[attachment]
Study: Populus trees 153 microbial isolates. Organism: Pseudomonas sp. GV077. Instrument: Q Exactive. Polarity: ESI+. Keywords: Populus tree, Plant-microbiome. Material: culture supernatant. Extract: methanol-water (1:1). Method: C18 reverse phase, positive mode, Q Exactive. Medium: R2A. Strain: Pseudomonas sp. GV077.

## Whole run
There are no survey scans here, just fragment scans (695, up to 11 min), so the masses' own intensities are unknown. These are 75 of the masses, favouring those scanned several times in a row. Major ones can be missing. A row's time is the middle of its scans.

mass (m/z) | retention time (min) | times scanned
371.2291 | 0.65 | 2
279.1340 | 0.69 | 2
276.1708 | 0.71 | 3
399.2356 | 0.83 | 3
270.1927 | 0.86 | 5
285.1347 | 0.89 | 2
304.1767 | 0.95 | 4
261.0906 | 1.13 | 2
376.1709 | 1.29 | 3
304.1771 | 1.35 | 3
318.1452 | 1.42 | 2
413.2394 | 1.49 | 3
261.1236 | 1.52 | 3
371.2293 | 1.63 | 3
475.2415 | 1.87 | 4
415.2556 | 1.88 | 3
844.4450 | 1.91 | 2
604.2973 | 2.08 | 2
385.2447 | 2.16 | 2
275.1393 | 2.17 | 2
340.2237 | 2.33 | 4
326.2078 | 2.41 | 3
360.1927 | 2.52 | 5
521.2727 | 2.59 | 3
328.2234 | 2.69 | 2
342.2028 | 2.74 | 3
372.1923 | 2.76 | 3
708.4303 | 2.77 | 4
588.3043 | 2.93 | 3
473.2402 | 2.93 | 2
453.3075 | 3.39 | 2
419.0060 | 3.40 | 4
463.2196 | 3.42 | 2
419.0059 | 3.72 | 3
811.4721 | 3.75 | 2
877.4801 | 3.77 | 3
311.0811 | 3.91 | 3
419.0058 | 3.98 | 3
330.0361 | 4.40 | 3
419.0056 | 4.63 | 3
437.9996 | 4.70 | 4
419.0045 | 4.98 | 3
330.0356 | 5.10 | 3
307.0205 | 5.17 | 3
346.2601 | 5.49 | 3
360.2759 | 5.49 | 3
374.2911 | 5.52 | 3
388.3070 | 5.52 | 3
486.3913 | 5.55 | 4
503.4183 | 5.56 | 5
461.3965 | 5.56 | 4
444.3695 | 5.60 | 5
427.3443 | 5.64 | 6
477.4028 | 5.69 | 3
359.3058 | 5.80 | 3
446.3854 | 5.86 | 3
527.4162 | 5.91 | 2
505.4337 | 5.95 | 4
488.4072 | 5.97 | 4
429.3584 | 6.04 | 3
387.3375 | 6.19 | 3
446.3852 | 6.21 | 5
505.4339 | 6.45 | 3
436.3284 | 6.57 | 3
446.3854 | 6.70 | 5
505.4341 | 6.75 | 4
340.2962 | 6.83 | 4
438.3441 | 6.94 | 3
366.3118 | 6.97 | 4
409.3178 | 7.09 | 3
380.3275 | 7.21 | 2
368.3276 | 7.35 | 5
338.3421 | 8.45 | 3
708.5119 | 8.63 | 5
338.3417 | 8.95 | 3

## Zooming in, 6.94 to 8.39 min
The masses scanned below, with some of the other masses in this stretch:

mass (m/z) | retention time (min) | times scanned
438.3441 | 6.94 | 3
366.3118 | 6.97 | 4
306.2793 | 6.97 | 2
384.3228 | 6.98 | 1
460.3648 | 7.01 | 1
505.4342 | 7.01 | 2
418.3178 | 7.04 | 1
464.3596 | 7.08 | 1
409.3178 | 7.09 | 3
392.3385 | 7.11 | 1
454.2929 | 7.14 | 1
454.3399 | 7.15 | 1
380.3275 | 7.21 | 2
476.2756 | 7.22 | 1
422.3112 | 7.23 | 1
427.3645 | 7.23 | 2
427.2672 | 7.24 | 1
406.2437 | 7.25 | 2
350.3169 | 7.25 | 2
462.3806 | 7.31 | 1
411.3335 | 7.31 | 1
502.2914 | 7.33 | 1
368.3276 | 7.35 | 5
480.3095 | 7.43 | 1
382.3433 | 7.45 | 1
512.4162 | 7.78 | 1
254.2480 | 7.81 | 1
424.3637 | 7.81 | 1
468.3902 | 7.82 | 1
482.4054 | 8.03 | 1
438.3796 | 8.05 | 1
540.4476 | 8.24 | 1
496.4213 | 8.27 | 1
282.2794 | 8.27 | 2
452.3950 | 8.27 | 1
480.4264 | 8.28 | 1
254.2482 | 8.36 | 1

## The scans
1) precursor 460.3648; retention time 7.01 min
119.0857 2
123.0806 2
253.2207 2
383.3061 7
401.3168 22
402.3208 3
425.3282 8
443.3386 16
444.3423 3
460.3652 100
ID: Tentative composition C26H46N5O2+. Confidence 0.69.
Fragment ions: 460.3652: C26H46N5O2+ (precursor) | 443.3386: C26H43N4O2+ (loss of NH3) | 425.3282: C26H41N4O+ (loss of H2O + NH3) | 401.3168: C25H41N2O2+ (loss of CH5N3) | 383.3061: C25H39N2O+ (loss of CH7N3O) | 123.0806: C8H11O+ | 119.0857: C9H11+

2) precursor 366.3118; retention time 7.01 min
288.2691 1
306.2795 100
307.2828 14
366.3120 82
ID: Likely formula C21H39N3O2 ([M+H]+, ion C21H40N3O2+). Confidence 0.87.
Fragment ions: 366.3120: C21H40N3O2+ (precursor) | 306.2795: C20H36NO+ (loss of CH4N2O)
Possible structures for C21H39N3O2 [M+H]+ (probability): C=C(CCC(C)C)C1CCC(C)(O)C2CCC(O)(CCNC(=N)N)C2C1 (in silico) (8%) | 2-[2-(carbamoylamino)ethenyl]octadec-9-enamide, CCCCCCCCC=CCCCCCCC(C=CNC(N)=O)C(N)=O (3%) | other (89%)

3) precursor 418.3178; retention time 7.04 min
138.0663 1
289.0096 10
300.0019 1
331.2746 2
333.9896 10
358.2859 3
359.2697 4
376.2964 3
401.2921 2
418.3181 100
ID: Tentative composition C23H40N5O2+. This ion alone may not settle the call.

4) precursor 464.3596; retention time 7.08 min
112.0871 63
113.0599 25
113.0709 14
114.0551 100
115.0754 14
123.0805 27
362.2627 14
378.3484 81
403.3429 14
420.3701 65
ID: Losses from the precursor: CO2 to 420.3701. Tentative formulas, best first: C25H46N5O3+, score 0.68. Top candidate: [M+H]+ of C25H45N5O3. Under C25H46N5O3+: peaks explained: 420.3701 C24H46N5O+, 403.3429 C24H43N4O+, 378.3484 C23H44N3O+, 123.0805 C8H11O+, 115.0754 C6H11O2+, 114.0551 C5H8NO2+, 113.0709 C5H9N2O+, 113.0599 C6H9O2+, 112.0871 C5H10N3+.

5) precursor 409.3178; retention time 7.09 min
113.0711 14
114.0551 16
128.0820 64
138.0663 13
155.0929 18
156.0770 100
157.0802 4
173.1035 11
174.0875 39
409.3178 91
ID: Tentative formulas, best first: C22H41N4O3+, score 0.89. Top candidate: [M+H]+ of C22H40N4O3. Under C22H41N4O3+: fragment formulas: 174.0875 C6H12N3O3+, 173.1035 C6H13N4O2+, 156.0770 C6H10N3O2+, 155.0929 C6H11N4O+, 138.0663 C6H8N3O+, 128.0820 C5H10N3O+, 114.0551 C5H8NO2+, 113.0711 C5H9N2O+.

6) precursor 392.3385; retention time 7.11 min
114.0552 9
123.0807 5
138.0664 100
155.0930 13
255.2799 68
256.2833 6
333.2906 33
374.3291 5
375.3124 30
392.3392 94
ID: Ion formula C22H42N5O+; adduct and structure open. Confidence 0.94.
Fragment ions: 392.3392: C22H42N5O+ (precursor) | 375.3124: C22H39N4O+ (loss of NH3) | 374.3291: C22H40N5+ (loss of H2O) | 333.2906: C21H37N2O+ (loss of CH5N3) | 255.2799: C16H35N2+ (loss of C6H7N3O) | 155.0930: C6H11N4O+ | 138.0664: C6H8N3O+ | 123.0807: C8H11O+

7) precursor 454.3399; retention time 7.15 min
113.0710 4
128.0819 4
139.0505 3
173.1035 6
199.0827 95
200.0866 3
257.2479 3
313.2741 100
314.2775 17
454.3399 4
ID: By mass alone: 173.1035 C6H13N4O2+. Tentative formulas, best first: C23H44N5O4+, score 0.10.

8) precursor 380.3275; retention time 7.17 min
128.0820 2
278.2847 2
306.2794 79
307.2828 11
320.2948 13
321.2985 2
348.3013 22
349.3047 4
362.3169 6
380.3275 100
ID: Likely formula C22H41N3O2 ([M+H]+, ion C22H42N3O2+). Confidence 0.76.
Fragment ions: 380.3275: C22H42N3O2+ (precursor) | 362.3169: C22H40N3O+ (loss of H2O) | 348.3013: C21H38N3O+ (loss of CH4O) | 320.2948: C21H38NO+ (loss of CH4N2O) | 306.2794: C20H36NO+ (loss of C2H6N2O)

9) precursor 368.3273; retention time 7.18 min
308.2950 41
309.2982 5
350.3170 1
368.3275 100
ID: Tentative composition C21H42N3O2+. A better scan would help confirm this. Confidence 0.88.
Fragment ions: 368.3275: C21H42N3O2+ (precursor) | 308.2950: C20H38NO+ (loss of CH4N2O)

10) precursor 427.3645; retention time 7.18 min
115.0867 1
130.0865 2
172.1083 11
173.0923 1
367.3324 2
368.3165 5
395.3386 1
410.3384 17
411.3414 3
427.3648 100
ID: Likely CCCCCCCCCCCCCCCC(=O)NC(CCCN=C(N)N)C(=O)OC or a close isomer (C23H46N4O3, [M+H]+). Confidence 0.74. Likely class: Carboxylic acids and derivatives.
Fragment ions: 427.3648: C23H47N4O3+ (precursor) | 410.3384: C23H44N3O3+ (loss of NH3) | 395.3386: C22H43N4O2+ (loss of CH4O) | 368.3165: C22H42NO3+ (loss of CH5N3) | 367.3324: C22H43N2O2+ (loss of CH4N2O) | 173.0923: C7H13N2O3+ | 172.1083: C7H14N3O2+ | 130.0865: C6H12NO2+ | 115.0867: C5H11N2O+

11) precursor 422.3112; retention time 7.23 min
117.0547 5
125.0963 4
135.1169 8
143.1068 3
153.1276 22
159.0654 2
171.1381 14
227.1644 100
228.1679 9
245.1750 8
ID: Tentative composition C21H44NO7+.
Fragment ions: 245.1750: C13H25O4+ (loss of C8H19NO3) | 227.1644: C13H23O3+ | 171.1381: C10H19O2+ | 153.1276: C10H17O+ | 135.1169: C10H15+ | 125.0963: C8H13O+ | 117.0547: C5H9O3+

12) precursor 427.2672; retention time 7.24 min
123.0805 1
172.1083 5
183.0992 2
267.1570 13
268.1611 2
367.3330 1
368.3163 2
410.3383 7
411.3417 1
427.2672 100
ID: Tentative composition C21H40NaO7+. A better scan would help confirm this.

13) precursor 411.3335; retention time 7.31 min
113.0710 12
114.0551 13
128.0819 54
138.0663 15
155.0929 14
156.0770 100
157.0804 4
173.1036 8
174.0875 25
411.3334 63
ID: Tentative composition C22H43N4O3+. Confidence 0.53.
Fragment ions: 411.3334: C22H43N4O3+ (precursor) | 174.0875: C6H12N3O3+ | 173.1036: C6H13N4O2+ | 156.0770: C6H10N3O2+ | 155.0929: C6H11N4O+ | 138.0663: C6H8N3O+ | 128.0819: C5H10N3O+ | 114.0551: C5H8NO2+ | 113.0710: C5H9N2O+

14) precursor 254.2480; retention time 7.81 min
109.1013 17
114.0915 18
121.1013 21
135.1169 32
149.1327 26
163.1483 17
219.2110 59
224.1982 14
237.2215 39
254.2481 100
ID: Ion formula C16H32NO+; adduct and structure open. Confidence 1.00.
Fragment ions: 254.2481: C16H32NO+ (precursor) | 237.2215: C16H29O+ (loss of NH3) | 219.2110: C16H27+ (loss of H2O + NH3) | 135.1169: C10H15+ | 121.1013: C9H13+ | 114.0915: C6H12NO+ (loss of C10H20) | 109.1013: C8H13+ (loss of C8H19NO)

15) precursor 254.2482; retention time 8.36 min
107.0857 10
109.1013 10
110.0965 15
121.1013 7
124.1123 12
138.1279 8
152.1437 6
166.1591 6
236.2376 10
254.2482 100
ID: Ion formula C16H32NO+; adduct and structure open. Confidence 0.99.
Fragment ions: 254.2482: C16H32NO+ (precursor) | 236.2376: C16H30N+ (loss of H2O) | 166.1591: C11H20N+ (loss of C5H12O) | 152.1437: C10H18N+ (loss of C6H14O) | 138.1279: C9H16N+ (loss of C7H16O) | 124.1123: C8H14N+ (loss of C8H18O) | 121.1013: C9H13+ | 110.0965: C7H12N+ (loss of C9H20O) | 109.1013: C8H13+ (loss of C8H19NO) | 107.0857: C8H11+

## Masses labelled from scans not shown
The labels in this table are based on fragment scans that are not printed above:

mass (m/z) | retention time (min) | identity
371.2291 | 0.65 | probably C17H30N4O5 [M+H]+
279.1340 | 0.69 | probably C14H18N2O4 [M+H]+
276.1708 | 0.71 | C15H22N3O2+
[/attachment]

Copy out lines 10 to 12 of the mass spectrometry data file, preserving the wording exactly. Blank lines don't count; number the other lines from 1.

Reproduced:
285.1347 | 0.89 | 2
304.1767 | 0.95 | 4
261.0906 | 1.13 | 2